Terence Blacker: A generation still trying to grow up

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The Independent Online

This week the television presenter Anne Diamond will admit on Celebrity Fit Club that she has reduced her weight with the help of a surgical procedure, technically known as a "sparetyrectomy". Last week Ann Widdecombe was protesting about an NHS sexual health information service, saying that "it's just sex, sex, sex". Before that, there was the naughty-pussy scene in which George Galloway MP appeared on national television lapping from Rula Lenska's hand.

What next from the generation that is misbehaving as fast as it is ageing? A televised bottom lift for Peter Stringfellow? A CD of Sixties hits sung by Sir Trevor MacDonald? Now that exhibitionism is in and maturity is old hat, nothing seems impossible.

Middle age is inherently ludicrous. The sagging muscle-tone, the swelling girth, the thinning hair are funny enough, at least to the young, but the real hilarity lies in the light of hope that continues to flicker feebly within those wrinkling features. We are past it, but we think we can still do it. We really believe that we are players in life, clicking our fingers, swaying to the beat. We prefer to ignore the fact that the rules of engagement have changed, that others are no longer laughing along with us, that we have become the joke.

If a dreary young pop singer had pretended to be a cat on a reality show, it would have been rather sweet and amusing. Used by a woman in her twenties, the surgical weight-loss system would have been zany and original. It is cruel and unfair, but the fact is that, after a certain age, these things are merely sad.

So here is a rather important question. Given that at no time in history have the middle-aged been quite so unwilling to face up to the passing of time as today's baby-boomers, is this behaviour yet another scandal of early 21st-century life, or could it be something rather more commendable? Is it not possible that the flipside of all this idiocy and lack of dignity among the ageing is a sense of zestful defiance and energy?

Not according to the increasing number of people who are unamused by the misbehaviour of oldsters. "No one wants to hear it, but we are having a problem with the middle-aged," is the stern conclusion of an American sociologist called Mike Males, whose finding, while researching for a book called Boomergeddon, have already been reported in Time magazine and in The Sunday Times. According to Males, those who regularly bemoan the behaviour of adolescents and young adults have got it all wrong. It is those in their forties and fifties who pose the greatest threat to social balance and progress.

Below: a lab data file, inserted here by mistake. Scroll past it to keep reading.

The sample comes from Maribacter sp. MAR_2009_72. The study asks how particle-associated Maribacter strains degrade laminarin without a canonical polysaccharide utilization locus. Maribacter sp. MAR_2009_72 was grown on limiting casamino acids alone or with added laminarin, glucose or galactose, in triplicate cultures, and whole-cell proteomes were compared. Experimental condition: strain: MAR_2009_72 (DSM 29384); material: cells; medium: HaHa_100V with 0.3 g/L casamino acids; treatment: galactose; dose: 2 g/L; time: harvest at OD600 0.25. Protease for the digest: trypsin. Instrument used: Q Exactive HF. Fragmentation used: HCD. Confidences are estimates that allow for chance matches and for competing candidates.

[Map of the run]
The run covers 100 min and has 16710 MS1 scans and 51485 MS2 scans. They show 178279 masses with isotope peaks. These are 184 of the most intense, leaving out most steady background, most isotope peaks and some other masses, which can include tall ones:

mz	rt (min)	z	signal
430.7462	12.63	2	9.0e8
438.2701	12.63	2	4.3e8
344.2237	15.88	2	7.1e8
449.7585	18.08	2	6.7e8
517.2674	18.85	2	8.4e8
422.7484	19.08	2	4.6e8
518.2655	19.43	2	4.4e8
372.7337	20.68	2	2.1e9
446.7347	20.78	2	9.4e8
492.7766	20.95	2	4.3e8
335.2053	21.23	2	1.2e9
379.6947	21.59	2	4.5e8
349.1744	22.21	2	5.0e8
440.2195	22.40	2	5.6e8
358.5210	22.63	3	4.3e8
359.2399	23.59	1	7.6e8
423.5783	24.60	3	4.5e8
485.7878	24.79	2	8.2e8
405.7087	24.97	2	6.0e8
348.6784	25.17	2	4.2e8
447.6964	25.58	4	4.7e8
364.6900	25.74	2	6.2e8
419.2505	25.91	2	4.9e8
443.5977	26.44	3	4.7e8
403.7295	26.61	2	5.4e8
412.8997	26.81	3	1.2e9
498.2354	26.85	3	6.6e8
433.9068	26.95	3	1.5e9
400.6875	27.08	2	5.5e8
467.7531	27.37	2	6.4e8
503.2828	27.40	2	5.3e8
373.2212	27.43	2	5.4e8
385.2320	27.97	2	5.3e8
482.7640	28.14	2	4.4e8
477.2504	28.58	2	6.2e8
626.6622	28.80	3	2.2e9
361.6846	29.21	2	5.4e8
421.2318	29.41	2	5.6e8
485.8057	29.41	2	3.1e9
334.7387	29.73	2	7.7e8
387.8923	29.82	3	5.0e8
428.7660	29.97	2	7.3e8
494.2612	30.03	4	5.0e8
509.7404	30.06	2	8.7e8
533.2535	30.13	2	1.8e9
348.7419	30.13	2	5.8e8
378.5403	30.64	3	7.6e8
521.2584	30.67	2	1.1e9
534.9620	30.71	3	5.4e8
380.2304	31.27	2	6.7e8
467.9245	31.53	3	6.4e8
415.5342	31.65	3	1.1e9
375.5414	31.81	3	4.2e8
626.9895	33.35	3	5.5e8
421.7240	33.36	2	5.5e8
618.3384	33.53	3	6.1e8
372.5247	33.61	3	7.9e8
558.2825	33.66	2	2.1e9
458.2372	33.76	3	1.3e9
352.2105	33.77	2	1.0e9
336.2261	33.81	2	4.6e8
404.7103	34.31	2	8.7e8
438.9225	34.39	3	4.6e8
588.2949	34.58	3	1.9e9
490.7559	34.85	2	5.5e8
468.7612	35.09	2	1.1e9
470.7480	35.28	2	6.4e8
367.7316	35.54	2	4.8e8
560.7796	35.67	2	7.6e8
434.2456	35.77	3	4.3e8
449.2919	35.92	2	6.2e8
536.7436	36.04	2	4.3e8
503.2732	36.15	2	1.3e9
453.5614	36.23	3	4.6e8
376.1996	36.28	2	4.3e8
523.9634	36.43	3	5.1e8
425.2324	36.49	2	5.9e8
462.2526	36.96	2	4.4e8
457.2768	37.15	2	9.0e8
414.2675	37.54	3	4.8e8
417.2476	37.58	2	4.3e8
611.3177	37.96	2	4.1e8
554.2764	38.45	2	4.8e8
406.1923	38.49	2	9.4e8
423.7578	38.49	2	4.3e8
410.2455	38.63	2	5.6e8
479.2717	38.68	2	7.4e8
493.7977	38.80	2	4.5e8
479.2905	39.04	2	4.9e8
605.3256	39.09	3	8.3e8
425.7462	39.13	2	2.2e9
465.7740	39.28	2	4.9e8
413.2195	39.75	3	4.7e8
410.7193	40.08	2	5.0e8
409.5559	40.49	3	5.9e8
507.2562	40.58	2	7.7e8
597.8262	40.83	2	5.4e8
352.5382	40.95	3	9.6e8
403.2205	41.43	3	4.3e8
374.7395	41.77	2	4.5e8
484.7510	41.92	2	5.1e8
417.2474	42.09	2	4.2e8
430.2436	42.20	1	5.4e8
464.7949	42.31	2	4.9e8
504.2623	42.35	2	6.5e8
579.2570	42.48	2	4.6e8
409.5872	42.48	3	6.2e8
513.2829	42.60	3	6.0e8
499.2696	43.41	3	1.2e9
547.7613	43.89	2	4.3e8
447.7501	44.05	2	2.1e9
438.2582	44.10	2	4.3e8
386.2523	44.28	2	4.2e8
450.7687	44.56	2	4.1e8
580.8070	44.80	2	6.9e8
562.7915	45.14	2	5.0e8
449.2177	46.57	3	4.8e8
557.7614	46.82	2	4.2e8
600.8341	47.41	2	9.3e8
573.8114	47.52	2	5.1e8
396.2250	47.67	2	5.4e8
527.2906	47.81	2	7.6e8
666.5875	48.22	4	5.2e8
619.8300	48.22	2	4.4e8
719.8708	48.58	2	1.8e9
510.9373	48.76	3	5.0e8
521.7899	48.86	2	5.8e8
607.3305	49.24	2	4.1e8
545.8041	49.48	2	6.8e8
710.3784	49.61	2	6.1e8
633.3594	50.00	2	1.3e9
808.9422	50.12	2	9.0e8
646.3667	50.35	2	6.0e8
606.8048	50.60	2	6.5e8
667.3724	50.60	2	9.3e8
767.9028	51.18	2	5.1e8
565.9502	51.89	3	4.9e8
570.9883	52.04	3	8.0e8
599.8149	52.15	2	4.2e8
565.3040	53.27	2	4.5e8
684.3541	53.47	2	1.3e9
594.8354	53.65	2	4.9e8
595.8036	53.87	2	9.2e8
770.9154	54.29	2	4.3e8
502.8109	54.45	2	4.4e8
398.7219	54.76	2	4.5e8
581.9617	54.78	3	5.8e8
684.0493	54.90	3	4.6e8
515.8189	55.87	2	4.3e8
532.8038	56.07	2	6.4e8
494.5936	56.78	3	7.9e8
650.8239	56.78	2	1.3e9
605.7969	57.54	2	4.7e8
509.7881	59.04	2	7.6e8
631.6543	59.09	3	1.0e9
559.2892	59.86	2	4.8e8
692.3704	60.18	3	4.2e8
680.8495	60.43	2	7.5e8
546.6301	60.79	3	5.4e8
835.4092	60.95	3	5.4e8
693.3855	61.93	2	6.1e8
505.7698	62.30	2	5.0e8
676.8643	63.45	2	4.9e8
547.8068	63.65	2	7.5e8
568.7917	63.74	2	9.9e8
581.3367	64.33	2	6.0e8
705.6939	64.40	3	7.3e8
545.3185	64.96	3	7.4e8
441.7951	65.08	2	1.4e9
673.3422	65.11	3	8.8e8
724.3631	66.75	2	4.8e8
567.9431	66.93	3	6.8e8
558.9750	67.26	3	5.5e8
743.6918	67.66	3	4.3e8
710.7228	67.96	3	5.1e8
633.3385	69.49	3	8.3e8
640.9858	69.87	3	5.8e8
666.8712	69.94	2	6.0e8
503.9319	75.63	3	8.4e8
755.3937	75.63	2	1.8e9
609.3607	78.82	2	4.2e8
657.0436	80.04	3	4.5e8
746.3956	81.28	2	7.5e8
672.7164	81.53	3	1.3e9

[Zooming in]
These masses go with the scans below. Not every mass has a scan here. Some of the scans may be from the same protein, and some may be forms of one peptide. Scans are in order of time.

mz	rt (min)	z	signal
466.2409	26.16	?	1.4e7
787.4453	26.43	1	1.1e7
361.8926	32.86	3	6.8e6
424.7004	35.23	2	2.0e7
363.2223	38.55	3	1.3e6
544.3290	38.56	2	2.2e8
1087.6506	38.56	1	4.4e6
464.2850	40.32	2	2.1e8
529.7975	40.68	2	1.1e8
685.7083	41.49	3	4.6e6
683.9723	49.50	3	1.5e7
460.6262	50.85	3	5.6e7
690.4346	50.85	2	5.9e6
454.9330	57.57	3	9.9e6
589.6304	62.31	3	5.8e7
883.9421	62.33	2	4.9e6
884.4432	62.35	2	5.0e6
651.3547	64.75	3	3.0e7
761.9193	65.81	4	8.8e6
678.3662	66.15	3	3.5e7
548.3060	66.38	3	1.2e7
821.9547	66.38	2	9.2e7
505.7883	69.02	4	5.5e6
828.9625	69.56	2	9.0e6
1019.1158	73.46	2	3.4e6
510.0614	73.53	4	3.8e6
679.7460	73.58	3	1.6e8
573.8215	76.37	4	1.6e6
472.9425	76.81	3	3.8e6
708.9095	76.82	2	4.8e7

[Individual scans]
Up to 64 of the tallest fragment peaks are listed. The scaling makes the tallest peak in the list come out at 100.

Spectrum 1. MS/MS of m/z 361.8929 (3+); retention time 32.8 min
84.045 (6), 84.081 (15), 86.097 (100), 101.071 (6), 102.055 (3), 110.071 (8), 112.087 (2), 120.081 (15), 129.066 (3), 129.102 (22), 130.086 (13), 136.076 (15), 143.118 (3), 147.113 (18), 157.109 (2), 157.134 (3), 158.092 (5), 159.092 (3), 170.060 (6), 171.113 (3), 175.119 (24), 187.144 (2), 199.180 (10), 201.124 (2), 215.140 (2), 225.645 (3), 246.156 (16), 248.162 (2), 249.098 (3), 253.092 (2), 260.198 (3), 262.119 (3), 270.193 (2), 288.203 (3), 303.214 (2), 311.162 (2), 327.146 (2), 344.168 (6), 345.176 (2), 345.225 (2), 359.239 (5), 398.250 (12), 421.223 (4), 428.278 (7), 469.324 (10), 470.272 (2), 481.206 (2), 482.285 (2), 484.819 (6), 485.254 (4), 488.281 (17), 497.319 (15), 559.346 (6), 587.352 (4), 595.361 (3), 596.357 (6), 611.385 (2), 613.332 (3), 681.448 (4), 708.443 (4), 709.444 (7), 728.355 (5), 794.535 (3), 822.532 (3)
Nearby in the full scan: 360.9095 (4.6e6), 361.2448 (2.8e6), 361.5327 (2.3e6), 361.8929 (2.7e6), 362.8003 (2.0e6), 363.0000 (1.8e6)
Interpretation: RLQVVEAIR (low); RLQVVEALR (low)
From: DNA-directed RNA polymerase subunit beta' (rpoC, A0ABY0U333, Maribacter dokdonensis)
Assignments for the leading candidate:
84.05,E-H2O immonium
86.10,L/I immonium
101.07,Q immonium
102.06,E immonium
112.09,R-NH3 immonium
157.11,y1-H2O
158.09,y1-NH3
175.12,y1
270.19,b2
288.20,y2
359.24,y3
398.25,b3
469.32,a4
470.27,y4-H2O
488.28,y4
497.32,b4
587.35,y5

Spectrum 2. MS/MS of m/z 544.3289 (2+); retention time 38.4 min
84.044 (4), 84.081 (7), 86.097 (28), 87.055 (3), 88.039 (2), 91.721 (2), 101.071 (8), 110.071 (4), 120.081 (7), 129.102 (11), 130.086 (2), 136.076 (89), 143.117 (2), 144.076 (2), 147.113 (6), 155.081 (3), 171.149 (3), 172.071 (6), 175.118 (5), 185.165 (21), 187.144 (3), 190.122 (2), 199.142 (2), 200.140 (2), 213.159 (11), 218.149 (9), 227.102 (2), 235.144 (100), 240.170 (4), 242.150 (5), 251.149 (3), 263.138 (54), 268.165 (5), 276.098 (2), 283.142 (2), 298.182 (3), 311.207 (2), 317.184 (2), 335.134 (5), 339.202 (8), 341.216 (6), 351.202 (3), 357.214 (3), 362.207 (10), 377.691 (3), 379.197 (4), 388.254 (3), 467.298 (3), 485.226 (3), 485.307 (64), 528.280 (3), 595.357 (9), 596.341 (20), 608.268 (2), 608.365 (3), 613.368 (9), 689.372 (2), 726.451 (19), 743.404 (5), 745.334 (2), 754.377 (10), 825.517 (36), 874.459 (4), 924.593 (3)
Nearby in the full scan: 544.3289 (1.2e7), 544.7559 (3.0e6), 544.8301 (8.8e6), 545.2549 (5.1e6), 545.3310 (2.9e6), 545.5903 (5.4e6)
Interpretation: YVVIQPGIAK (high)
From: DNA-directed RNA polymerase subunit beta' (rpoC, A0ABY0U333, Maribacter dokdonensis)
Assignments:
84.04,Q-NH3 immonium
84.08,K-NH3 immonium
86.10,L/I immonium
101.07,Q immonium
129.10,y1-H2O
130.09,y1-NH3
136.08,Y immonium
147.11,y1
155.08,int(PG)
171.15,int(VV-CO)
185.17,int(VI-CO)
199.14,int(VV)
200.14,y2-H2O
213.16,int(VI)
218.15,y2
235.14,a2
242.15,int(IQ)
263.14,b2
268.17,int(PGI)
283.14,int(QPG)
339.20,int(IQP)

The middle-aged have the worst rate of violent death, he says. They rank high in the drug addiction figures, with fatal overdoses between the ages of 40 and 60 having increased 200 per cent over the past 35 years. They are fat, and more and more of them have Aids. It may be harsh but a brief, informal survey of my peers and contemporaries - call it the General Falling Apart Index - suggests that these findings are along the right lines.

Males points out that for all our post-hippy talk of sharing and communication, the middle-aged are selective when it comes to self-analysis. Those in positions of influence within politics and the media prefer to identify problems with the young, ignoring research which shows that those in their teens and twenties are generally behaving rather better than their antecedents did at their age.

But if it is true that young people are on the whole more mature, sensible and generally evolved than they used to be, it is surely only fair to give baby-boomer parents and teachers their share of the credit. After all, when it comes to offences against the Government's respect agenda, it is invariably the Sixties that are blamed by the usual knee-jerk moralists, quacking with generalised disapproval.

In fact, it was rather a heroic age. It was at that moment when the idea that you had to be a certain age to make any useful contribution was finally knocked on the head. For the first time, questioning the way things had always been done in the past was seen not to be such a terrible thing. An equality between generations emerged, a sense that we are all in this thing together and that one's age or position in some grim family hierarchy mattered less than a shared humanity.

Such things involve risk, leading at one level to a knack for behaving in an embarrassing or immature way, and more seriously, for making personal choices which hurt or harm, but it is surely time to recognise that the good has outweighed the bad.

When, during the Summer of Love in 1967, Jerry Garcia of the group the Grateful Dead was asked what the hippies wanted, he answered, "We would all like to be able to live an uncluttered life. A simple life. A good life and like, think about moving the whole human race ahead, a step or a few steps. We know what we're trying to do. We're trying to grow up."

Almost 40 years on, the uncluttered life and the growing up have often proved to be tricky - Garcia died in a drugs rehabilitation unit. But for all the grim mutterings about Boomergeddon, a step or a few steps forward have indeed been taken.